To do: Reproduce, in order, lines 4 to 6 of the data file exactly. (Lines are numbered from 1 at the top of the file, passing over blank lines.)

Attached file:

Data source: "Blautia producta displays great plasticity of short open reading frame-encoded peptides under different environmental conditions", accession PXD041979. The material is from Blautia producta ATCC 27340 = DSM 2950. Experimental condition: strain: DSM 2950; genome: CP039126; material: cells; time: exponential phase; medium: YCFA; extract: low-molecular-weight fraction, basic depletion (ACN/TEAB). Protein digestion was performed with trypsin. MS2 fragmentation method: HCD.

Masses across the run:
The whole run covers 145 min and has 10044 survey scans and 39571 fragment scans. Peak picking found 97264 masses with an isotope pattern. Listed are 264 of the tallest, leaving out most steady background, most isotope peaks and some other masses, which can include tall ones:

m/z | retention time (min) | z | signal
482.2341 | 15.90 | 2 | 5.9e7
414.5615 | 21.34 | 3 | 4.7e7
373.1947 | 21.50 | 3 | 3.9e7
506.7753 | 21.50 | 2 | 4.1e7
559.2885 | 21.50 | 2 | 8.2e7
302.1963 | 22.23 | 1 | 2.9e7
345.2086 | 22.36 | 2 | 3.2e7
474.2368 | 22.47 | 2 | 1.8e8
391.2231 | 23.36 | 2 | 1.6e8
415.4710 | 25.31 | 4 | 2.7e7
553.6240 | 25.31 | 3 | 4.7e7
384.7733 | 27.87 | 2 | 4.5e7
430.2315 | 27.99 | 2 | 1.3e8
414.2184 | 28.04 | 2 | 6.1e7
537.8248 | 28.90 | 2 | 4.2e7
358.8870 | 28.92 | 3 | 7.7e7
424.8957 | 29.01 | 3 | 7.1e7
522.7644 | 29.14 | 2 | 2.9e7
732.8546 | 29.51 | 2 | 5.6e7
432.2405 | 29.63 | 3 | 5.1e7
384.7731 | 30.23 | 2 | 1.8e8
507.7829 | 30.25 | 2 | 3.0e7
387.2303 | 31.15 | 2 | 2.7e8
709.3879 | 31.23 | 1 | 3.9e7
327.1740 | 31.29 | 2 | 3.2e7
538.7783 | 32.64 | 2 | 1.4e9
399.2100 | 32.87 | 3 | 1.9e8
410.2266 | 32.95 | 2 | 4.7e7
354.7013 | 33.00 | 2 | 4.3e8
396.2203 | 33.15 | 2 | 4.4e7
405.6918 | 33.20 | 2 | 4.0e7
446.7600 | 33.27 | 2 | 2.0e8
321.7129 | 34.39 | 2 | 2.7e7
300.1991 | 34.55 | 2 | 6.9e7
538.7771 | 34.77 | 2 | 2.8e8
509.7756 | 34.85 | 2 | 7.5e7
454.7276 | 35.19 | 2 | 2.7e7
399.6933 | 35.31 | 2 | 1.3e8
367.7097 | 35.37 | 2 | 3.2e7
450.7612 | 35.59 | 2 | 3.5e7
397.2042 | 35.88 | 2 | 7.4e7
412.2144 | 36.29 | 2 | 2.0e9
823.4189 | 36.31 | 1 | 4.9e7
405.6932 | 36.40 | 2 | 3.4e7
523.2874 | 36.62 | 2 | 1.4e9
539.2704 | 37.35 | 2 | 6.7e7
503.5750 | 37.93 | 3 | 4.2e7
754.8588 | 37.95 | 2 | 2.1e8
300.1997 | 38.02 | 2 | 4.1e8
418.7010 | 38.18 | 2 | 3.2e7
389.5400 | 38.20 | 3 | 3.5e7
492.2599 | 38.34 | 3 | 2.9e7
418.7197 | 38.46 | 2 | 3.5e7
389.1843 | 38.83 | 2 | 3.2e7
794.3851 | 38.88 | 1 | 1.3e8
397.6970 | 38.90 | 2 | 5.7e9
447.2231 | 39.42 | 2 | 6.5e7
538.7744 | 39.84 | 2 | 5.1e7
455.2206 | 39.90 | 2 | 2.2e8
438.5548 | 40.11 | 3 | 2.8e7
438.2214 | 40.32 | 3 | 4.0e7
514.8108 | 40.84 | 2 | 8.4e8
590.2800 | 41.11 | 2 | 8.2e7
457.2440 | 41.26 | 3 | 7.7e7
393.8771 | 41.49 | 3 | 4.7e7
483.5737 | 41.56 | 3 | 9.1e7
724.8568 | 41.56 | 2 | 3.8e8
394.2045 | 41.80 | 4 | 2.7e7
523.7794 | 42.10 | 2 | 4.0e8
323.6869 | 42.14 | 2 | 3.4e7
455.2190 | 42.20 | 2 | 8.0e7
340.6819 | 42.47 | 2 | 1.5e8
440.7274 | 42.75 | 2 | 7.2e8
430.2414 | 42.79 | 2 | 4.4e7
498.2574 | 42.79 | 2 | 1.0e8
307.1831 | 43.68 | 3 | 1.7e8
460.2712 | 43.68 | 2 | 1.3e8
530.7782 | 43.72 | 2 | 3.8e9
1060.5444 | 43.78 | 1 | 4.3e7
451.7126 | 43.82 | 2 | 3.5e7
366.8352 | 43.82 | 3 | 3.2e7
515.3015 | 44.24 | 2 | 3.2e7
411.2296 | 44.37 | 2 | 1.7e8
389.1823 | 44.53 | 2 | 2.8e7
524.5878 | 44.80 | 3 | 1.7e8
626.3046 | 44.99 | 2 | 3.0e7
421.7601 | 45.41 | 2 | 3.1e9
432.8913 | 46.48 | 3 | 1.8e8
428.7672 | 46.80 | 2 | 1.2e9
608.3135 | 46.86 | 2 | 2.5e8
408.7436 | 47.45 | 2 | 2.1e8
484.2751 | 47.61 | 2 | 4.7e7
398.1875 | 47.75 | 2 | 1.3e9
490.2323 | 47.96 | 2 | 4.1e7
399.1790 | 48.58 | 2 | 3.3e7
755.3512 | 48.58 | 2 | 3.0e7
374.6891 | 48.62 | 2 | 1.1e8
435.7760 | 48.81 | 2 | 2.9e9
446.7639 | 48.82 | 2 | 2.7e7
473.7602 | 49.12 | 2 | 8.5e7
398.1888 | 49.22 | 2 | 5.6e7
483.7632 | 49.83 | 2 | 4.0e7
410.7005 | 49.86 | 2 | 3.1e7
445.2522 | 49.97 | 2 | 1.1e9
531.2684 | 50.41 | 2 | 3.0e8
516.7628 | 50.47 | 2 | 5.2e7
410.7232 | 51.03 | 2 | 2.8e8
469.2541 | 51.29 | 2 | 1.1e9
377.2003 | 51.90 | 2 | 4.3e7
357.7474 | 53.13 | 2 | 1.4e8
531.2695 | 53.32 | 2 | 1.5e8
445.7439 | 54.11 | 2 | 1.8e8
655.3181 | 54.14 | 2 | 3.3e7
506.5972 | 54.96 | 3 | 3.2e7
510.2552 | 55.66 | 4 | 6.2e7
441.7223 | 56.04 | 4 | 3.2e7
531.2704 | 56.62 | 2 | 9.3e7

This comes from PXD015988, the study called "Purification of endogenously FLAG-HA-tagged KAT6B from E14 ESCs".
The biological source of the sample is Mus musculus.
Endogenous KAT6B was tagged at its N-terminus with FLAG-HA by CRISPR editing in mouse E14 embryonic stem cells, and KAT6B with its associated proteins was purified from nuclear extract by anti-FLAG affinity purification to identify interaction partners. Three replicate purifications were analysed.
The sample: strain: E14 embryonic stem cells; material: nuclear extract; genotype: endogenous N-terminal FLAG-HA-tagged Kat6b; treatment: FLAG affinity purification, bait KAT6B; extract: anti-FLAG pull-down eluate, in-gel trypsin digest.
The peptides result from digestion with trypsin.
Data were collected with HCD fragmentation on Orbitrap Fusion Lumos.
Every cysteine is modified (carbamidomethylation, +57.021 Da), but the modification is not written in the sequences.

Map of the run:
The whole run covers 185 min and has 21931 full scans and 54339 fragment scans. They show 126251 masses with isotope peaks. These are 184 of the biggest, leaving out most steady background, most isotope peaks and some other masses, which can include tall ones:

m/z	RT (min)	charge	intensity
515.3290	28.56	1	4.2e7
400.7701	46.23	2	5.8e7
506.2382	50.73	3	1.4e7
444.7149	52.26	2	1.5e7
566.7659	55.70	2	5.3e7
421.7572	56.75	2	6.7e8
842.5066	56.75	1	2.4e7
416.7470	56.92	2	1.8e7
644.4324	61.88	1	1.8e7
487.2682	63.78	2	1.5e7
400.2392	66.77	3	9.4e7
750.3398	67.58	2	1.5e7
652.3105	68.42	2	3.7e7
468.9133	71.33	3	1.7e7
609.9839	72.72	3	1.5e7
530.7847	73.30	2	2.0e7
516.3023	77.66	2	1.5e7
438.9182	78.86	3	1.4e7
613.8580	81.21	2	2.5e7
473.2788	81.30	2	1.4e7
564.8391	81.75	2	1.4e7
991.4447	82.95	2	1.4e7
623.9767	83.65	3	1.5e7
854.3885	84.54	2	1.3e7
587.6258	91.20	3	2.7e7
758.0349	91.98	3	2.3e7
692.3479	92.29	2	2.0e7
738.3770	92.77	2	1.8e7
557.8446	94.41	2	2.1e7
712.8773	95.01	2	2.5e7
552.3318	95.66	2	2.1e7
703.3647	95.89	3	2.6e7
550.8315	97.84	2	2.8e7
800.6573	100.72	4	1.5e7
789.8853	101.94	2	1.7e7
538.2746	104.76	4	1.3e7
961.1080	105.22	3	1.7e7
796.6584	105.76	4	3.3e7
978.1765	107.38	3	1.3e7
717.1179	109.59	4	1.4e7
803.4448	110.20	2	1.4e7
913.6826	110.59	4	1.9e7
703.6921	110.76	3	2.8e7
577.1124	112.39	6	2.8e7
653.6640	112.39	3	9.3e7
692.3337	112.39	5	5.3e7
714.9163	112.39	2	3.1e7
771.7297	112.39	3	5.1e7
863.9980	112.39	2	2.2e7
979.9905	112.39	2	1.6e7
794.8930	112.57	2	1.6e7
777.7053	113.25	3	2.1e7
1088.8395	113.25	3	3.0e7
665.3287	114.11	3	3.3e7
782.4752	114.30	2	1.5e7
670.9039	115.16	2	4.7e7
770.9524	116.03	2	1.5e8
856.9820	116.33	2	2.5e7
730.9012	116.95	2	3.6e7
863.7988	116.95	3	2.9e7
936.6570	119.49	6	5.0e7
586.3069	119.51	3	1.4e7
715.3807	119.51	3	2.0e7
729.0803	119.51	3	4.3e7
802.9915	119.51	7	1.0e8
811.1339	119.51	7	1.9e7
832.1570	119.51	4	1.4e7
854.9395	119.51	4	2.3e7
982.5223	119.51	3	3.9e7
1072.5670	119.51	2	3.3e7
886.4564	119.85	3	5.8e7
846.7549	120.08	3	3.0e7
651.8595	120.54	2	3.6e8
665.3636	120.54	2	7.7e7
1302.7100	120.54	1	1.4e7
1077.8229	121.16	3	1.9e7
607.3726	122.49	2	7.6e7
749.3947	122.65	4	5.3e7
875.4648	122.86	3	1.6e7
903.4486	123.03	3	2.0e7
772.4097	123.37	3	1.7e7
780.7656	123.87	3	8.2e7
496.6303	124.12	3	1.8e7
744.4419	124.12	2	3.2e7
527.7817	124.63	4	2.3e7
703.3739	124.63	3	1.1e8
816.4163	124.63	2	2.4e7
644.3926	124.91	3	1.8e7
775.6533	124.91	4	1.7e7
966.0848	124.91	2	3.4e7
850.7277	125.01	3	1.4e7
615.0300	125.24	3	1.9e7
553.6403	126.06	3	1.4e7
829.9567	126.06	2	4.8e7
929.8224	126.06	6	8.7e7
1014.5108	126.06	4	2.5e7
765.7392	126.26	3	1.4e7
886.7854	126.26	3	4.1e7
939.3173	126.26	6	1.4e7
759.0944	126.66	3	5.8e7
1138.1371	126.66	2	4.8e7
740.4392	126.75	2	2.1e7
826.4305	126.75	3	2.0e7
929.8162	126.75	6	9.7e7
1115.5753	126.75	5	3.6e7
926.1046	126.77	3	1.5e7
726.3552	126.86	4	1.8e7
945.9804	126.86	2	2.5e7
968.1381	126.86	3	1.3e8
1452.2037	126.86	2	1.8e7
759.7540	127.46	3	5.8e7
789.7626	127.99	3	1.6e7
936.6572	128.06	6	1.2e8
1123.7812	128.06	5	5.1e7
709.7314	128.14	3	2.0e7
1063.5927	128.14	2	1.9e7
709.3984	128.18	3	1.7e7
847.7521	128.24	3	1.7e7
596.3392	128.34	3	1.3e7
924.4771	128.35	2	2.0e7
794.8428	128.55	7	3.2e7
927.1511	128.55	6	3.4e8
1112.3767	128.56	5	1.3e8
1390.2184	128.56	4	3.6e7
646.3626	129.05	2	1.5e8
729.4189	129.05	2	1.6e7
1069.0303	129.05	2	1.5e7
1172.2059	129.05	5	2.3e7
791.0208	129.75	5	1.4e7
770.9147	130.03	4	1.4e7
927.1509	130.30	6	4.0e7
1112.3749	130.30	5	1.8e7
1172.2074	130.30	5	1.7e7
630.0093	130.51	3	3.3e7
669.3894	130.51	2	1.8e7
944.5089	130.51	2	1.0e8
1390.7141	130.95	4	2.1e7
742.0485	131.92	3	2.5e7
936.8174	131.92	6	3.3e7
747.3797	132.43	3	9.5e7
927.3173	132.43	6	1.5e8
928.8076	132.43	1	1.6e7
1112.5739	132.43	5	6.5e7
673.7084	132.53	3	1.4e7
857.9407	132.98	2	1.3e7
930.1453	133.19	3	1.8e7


m/z | retention time (min) | z | signal
482.2341 | 15.90 | 2 | 5.9e7
414.5615 | 21.34 | 3 | 4.7e7